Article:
Schwab's Pharmacy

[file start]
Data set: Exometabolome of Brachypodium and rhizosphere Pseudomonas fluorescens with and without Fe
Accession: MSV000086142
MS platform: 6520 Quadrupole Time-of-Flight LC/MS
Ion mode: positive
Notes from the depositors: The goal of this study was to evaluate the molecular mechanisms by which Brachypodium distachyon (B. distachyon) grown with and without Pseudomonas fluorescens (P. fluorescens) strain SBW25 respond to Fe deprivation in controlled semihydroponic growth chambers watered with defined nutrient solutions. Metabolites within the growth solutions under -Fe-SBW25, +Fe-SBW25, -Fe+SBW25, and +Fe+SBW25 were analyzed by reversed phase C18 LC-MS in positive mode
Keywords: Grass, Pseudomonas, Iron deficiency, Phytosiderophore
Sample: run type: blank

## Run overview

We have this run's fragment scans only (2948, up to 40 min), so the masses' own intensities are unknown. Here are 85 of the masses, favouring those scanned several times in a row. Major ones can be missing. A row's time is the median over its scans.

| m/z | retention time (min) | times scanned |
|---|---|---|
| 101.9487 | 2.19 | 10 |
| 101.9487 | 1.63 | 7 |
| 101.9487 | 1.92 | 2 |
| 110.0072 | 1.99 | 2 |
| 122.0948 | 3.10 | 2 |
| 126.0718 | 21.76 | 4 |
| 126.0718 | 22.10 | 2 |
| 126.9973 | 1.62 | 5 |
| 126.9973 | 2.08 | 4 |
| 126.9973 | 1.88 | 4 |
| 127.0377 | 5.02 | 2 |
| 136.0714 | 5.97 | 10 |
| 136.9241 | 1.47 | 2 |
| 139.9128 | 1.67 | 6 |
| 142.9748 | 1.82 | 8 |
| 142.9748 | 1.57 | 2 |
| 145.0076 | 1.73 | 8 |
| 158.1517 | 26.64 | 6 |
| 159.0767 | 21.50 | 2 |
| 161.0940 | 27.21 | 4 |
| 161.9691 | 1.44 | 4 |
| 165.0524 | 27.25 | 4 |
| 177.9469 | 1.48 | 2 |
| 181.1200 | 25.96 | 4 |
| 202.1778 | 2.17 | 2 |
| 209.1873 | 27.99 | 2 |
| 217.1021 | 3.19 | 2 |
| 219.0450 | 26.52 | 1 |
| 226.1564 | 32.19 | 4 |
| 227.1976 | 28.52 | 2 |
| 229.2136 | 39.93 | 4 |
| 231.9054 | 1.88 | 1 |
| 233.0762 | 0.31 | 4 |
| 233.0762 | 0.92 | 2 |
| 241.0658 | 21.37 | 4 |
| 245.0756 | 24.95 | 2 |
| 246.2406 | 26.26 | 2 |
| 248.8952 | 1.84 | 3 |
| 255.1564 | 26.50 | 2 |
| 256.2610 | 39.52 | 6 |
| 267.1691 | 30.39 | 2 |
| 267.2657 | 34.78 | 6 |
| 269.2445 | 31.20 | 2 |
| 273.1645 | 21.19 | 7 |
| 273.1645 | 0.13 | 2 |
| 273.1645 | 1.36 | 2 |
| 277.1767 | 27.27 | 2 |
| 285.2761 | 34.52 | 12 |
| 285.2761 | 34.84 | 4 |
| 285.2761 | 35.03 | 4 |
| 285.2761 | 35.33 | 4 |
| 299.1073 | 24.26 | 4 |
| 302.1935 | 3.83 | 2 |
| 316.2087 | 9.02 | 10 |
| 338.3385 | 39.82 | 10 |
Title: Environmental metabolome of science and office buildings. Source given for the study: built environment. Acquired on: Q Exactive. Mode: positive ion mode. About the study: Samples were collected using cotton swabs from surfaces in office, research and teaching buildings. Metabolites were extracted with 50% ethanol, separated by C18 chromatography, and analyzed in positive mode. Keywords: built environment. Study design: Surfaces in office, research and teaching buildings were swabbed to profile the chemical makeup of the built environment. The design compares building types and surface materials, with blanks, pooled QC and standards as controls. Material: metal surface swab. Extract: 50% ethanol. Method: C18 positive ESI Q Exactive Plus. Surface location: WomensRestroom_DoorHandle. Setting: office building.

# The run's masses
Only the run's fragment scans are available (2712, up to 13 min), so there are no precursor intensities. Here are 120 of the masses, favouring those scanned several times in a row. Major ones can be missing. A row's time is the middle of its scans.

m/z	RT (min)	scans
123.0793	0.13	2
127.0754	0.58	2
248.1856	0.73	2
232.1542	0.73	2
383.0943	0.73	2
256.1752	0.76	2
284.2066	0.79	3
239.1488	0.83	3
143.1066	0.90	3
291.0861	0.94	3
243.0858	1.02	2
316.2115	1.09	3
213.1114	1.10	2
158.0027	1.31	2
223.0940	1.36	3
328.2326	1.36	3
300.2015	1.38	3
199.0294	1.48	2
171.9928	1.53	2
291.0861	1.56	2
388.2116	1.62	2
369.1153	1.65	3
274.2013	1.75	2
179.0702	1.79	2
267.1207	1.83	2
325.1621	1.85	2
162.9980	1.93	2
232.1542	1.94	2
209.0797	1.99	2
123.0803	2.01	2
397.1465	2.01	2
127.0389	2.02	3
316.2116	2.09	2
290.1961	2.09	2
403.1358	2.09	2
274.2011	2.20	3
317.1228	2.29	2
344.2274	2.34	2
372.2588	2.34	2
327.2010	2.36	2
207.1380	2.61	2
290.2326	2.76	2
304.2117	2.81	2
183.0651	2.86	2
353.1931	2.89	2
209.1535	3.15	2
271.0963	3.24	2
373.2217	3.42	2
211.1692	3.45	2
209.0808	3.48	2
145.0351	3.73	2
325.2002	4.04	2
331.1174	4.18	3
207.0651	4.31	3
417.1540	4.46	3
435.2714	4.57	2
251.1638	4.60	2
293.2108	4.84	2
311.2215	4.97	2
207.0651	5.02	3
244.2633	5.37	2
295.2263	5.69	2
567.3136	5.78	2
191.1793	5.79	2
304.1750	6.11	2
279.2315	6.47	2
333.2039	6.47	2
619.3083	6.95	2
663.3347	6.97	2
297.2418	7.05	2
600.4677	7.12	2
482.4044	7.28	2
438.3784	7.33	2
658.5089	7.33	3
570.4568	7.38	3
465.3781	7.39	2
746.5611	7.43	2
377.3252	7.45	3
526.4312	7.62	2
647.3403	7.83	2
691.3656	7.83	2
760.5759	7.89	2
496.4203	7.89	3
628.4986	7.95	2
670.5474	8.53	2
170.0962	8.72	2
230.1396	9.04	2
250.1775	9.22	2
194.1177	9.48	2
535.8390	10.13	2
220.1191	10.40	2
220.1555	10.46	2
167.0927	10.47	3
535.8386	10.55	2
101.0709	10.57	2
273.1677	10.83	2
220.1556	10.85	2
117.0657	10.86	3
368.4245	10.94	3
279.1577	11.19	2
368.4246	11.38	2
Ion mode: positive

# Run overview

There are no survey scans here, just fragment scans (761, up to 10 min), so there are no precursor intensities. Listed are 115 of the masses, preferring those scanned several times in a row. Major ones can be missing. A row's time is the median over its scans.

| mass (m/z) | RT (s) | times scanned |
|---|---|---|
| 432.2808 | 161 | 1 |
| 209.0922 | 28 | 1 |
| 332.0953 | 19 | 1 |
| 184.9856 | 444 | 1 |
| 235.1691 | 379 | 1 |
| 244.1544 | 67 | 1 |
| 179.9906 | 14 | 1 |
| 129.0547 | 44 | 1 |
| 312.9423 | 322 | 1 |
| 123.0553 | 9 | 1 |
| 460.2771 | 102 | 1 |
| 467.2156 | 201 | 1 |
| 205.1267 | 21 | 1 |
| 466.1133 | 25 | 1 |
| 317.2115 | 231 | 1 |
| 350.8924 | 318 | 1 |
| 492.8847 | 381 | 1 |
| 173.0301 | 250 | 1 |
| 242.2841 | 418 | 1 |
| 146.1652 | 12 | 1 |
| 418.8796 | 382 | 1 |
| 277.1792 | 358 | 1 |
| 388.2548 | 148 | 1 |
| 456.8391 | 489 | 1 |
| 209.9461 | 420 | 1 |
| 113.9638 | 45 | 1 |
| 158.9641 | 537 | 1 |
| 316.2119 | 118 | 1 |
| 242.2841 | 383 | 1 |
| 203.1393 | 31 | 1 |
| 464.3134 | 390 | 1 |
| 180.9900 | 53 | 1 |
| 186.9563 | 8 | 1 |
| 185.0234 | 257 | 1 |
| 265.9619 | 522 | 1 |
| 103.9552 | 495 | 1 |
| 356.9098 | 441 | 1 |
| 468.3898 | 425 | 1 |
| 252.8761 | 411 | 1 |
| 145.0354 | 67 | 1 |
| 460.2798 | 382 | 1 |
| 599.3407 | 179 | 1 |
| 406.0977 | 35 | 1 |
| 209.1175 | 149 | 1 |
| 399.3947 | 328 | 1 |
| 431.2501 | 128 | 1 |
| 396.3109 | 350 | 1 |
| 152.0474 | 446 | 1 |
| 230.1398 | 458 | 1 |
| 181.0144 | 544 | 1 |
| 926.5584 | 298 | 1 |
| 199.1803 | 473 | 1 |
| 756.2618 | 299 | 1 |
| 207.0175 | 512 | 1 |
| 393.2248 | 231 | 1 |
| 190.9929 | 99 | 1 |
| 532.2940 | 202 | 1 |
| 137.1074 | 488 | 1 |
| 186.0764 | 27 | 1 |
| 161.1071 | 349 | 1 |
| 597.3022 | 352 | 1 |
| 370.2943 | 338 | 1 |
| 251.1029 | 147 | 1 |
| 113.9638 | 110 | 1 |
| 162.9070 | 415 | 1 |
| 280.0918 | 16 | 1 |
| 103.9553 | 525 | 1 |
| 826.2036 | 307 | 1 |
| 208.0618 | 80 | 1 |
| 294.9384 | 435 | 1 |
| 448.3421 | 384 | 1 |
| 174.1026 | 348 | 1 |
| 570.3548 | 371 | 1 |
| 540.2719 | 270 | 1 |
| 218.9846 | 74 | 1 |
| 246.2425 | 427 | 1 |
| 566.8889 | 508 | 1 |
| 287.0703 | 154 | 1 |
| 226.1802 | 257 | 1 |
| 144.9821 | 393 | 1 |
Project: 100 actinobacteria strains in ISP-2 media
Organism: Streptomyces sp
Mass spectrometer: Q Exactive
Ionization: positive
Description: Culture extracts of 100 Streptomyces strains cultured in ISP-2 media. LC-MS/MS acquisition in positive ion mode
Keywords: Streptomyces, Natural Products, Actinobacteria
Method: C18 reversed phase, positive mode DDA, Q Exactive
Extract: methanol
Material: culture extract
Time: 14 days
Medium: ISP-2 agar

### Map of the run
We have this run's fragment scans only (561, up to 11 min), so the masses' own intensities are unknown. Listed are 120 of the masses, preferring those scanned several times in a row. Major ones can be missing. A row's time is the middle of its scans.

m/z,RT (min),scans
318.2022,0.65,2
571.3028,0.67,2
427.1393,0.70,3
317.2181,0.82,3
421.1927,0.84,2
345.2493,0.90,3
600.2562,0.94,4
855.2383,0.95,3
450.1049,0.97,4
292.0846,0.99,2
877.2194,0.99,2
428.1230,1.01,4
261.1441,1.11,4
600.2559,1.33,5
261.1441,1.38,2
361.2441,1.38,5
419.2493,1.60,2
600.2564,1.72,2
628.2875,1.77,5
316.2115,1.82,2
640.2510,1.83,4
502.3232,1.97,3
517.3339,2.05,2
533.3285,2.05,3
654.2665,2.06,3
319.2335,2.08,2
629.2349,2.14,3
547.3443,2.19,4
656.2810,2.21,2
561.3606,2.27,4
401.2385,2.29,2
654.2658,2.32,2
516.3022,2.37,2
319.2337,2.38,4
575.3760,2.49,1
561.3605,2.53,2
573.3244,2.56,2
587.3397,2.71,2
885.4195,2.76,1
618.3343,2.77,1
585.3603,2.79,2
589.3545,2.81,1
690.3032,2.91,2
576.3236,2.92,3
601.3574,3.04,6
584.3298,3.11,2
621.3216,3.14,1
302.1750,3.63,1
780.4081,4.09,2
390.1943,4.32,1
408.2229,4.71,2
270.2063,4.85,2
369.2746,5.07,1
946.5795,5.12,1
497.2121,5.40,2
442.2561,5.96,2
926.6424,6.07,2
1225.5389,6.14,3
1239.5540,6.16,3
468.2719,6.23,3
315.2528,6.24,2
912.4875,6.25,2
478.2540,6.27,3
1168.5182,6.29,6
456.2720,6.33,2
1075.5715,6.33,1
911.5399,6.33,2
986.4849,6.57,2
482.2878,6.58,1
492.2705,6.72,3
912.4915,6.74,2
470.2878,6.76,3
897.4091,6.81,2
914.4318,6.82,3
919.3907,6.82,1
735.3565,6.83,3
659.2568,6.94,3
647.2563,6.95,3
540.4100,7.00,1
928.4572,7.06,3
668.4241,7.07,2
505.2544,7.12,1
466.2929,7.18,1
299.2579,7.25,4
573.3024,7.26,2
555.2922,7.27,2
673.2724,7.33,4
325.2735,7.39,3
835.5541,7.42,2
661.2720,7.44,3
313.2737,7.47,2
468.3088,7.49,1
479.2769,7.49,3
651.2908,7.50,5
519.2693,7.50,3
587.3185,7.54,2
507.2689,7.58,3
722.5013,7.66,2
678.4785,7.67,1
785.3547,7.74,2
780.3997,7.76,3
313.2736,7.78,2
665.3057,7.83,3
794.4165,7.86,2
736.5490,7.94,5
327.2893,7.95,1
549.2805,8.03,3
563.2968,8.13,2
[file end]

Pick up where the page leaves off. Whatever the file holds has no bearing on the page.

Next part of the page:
Schwab's Pharmacy was a drug store located at 8024 Sunset Boulevard in Hollywood, California, and was a popular hangout for movie actors and movie industry dealmakers from the 1930s through the 1950s.[1] Like many drug stores in the United States throughout the mid-twentieth century, Schwab's sold medicines and had a counter serving ice cream dishes and light meals. Everyone knew about Schwab's, from China to Australia, From Paris to New York, the small pharmacy/soda fountain/cafe in Hollywood. It became one of the legends of Hollywood that still lives today in the minds and hearts of people interested in Hollywood's best years. History was made when widowed Leana Schwab opened a pharmacy, in downtown Los Angeles, in the early 1920s to support her four sons ( Jack, Leon, Bernard and Martin) and two daughters. It was Jack Schwab who found the location on Sunset Boulevard and opened up one morning with neither fanfare nor cashier. Leon Schwab, after earning a pharmacy degree from USC, took over the location, after the death of his brother, Jack. Leon understood the potential of the pharmacy, which was close to some motion picture studios, and began making phone calls, setting up charge accounts, and even went so far as running tabs for out-of-work actors. Soon after the store opened at 8024 Sunset Boulevard in 1932, Hollywood's famous began coming down from the hills to pick up sundries, gather to meet friends, or just relax over a soda or cup of coffee. Schwab's Drug Store became known for the stars that woud appear there, and attracted the attention of locals and tourists alike. Stories began to circulate about what happened at Schwab's. One of the most popular legends was that Lana Turner was "discovered" while sipping a soda at the counter. Nothing could have been further from the truth. Lana Turner was discovered at Tops Cafe which was located diagonally across the street from Hollywood High School, where she was attending. It was said that Orson Wells used to sit at the soda fountain, unaware that the Pharmacist was on the phone to William Randolph Hearst, who would call about hangover medicine for Marion Davies. Ava Gardner dropped in regularly to pick up her favorite color liostick and nail polish. Marilyn Monroe would leave messages there for her friend, Photoplay gossip columnist, Sidney Skolsky, under the name "Miss Caswell." The most popular spot was the soda fountain with its most famous treat, "The Chocolate Ice Cream Soda." Some stars were allowed behind the soda fountain to make their own sodas. Elvis Presley would come in with his entourage whenever he was in town. Jack Nicholson, then an unknown, spent many hours in the coffee shop. Diane Keaton, who was a regular at the fountain, brought Woody Allen into the pharmacy to enjoy the environment with a young clientele. It was said that in the early days, Greta Garbo would come in to buy a bottle of French wine to take to parties. Certainly, one of the most popular "regulars" was Hollywood Columnist, Sidney Skolsky. Sidney, who in 1933 began making the pharmacy his hangout, dubbed Schwab's as the Schwabadero, after the famous Trocadero nightclub, just a mile to the west on Sunset Boulevard. It was at Schwab's that Skolsky penned many of his daily gossip and used the tag line "From A Stool At Schwab's." Schwab's popularity grew with more and more rich and famous using the pharmacy and enjoying the soda fountain treats. Charlie Chaplin and his son were regulars,. Many celebrities, including Marilyn Monroe, James Dean and Judy Garland had their prescriptions filled at Schwab's. Many of these celebrities had there hand and footprints placed Grauman's Chinese Theater on Hollywood Blvd.Over time, Schwab's expanded to seven store in the Hollywood and Beverly Hills area. All six of Leana Schwab's children worked at one or more of the seven locations. Schwab's became further etched in the pantheon of popular culture when it was featured in the Paramount Studios film "Sunset Boulevard", starring Gloria Swanson and William Holden. In one of the film's scenes, Joe (played by Holden) is sent into Schwab's to buy cigarettes for Norma Desmond (played by Swanson), who is sits waiting outside in her chauffeured limousine. The audience sees the Schwab's sign lit in all its neon splendor. This scene helped make Schwab's world famous and a destination for tourist from all over the world. Later in the film, there is a scene where Holden uses a pay phone inside Schwab's. These two scenes were filmed on a Paramount soundstage where Schwab's was painstakingly recreated. In 1956, the Garden of Allah Hotel/Apartment (located in the block next to Schwab's) was torn down, severing an important link with Hollywood's past. It had been the home to many of the early Schwab's customers, and signaled the first erosion of Schwab's customer base. By the 1960s, the drug scene and hippy culture took over the Sunset Strip. The once glamourous restaurant and nightclub scene gave way to the younger, music oriented club scene dominated by the likes of the Whisky-A-Go-Go - about a mile to the west. Schwab's closed at midnight while many new places stayed open 24 hours. Many of Schwab's regulars felt uncomfortable on the strip it just wasn't the same place anymore. In February, 1982, , Schwab's held its 50th anniversary at the Sunset Boulevard location. It was a major press event. But as the press was reporting on Schwab's illustrious past, Leon was struggling to keep the business afloat. Less than two years later, Schwab's closed it Sunset Boulevard location. Five years later, in October, 1988, Schwab's fell to the wrecking ball. All of the furniture and fixtures were auctioned off, including the large letter "S" from the sign that sat on top of the building.